Bhatt, Meghana and Camerer, Colin F. (2005) Self-referential thinking and equilibrium as states of mind in games: fMRI evidence. Games and Economic Behavior, 52 (2). pp. 424-459. ISSN 0899-8256. http://resolver.caltech.edu/CaltechAUTHORS:BHAgeb05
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Sixteen subjects' brain activity were scanned using previous termfMRInext term as they made choices, expressed beliefs, and expressed iterated 2nd-order beliefs (what they think others believe they will do) in eight games. Cingulate cortex and prefrontal areas (active in “theory of mind” and social reasoning) are differentially activated in making choices versus expressing beliefs. Forming self-referential 2nd-order beliefs about what others think you will do seems to be a mixture of processes used to make choices and form beliefs. In equilibrium, there is little difference in neural activity across choice and belief tasks; there is a purely neural definition of equilibrium as a “state of mind.” “Strategic IQ,” actual earnings from choices and accurate beliefs, is negatively correlated with activity in the insula, suggesting poor strategic thinkers are too self-focused, and is positively correlated with ventral striatal activity (suggesting that high IQ subjects are spending more mental energy predicting rewards).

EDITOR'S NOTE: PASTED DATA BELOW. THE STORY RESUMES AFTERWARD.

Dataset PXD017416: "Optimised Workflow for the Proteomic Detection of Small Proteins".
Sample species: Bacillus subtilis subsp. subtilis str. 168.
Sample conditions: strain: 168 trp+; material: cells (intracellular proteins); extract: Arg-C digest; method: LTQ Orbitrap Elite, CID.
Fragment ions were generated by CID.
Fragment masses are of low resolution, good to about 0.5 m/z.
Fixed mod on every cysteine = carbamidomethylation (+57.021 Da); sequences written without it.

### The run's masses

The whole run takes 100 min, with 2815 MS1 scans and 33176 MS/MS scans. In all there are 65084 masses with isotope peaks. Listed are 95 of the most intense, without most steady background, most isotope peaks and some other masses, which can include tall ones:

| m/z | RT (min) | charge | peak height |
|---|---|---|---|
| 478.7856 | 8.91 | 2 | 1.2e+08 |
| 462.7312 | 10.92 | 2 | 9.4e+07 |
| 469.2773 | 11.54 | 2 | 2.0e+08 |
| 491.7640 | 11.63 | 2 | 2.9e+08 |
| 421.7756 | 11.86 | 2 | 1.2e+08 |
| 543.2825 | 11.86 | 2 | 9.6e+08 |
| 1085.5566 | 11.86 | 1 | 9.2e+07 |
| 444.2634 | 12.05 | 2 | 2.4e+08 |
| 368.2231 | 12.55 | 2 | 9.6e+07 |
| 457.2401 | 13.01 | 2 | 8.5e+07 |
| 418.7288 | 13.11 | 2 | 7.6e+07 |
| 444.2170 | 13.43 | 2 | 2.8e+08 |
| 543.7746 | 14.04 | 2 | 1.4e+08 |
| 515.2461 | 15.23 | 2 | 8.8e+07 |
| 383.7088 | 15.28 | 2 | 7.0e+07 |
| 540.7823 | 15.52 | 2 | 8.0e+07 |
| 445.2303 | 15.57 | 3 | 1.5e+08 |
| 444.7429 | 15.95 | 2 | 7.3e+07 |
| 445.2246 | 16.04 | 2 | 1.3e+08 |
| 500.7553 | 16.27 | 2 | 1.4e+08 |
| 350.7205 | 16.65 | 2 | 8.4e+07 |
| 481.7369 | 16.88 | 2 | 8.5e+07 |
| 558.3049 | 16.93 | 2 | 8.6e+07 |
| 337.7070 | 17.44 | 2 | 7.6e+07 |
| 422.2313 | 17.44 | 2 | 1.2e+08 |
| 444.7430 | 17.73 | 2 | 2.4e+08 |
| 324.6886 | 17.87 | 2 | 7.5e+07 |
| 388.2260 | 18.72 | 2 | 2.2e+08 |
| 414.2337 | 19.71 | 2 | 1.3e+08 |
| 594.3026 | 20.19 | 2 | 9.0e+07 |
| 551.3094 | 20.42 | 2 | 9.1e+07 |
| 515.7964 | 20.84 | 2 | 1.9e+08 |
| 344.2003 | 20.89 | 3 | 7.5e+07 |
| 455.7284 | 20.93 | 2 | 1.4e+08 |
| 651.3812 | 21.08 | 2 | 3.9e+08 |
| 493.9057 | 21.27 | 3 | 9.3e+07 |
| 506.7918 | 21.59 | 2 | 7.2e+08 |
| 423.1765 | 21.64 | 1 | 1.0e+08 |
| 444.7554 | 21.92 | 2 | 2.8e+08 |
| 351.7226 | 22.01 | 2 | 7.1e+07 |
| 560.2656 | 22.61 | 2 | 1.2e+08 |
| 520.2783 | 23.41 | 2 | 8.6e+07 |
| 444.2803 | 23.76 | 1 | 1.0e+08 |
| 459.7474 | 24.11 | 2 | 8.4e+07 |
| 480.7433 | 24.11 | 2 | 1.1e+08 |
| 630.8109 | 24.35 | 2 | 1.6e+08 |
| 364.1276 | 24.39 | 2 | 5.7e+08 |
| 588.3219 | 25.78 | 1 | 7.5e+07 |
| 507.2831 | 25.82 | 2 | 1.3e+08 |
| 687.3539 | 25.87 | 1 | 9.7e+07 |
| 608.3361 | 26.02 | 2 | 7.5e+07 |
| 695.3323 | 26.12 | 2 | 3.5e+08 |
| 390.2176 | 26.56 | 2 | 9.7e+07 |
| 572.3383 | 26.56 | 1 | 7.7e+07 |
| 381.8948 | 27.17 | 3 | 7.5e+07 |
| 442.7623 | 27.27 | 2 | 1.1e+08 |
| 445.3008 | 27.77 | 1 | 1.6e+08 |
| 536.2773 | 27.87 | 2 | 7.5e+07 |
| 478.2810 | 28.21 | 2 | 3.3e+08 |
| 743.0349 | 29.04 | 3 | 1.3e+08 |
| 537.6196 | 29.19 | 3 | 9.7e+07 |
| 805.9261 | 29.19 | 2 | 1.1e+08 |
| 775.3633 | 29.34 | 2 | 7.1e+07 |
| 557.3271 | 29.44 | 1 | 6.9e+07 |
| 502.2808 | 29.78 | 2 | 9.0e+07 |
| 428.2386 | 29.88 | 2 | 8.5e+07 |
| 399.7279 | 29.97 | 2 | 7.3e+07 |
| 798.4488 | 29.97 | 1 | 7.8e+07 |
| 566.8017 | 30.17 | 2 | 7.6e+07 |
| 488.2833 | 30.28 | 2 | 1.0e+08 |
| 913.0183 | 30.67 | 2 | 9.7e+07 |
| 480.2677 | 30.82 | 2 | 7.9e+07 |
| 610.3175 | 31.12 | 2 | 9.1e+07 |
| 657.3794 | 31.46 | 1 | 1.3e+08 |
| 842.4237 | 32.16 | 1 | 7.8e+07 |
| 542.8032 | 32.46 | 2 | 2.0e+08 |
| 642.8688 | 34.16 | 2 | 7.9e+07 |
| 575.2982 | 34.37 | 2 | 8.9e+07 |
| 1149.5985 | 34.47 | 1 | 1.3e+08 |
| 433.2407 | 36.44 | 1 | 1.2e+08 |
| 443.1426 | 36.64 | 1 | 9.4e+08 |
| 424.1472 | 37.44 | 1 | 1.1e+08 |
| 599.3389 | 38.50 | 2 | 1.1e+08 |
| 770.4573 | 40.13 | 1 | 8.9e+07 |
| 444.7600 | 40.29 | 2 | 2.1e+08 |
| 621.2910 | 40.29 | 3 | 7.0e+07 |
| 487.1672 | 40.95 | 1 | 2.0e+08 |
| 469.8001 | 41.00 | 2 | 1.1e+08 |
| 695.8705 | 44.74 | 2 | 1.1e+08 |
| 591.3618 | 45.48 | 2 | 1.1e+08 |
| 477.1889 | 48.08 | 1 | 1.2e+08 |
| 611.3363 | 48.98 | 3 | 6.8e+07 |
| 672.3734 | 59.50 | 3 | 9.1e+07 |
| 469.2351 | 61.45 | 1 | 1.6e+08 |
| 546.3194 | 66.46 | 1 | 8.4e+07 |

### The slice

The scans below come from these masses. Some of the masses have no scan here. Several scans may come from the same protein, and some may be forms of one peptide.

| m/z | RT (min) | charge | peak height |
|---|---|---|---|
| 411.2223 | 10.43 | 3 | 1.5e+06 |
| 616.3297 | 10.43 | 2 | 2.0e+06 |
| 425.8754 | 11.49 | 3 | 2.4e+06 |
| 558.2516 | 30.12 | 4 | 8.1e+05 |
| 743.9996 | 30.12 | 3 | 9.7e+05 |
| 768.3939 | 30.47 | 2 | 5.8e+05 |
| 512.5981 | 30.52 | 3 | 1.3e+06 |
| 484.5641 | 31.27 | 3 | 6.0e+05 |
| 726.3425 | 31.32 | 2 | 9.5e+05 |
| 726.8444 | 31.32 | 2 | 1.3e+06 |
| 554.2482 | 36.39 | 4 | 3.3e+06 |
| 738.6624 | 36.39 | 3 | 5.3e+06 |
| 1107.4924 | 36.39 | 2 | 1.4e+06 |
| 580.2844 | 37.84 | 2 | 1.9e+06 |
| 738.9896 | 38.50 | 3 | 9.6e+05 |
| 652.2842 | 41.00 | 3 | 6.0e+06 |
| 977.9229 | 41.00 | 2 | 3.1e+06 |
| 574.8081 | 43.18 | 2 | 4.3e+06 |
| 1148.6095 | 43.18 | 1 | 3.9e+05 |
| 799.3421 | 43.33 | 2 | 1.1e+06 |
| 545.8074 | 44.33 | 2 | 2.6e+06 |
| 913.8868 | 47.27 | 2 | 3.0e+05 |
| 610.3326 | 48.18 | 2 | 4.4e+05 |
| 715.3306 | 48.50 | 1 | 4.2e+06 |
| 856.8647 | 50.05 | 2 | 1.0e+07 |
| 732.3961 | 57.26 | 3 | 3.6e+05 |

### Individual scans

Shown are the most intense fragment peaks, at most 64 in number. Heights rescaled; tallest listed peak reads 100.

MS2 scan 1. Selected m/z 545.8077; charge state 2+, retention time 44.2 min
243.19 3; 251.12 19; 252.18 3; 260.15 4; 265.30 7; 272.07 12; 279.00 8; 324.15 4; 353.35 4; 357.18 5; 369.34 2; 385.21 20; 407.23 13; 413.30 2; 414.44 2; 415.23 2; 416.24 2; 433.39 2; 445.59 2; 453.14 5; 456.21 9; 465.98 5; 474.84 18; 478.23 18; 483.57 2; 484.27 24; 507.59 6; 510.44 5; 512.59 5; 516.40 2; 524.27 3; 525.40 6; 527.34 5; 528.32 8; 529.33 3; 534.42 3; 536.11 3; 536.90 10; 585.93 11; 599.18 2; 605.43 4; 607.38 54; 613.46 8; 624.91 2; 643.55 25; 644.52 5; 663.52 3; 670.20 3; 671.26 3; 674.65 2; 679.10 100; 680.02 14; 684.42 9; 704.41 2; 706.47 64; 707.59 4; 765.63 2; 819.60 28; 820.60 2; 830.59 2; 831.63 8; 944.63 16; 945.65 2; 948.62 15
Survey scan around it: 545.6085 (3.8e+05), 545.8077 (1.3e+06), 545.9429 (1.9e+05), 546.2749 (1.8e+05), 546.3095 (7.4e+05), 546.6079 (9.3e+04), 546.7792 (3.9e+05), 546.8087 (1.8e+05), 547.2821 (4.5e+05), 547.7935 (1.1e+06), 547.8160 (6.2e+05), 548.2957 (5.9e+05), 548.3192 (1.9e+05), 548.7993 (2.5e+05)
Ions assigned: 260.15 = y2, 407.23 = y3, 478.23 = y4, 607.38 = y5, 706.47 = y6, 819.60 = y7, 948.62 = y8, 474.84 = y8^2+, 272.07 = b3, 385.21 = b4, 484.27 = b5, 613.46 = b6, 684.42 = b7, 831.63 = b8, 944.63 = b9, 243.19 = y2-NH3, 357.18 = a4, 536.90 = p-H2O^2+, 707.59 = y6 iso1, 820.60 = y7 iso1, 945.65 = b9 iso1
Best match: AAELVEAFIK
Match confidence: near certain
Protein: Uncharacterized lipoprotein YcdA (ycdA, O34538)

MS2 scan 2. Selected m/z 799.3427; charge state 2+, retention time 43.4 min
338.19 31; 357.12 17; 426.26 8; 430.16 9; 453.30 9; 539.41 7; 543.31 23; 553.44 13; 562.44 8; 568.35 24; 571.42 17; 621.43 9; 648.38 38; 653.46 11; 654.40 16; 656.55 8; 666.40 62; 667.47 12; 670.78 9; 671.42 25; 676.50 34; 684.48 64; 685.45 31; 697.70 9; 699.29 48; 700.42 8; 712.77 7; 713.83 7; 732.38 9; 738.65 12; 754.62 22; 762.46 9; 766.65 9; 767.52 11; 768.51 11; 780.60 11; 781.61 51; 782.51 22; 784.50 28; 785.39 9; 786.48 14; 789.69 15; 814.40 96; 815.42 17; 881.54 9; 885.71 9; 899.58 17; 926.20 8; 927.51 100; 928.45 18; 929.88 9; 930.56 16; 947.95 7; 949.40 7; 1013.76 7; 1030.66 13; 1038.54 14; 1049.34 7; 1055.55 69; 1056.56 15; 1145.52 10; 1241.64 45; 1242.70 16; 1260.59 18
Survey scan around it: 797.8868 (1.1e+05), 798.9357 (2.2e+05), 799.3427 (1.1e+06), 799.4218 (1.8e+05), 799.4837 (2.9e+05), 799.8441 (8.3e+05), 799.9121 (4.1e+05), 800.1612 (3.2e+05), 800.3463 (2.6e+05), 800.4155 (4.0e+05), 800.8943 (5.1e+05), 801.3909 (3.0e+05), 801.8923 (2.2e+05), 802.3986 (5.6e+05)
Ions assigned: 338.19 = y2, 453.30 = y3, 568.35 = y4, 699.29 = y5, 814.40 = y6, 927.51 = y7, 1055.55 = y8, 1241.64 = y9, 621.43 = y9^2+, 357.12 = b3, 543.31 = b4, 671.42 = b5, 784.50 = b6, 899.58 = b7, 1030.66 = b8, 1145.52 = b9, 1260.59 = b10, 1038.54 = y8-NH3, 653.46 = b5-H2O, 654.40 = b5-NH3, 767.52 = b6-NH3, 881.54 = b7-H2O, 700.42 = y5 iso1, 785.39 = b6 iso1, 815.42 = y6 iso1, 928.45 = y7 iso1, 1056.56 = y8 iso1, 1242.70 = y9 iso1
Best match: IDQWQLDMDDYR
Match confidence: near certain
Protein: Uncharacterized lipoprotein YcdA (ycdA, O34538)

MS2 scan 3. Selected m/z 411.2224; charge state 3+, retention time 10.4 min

|Additional Information:||Author preprint Received 3 February 2005. Available online 17 May 2005. This research was supported by a Packard Foundation grant to Steven Quartz, and an internal Caltech grant. Special Issue on Neuroeconomics|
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|Deposited On:||25 Apr 2006|
|Last Modified:||26 Dec 2012 08:50|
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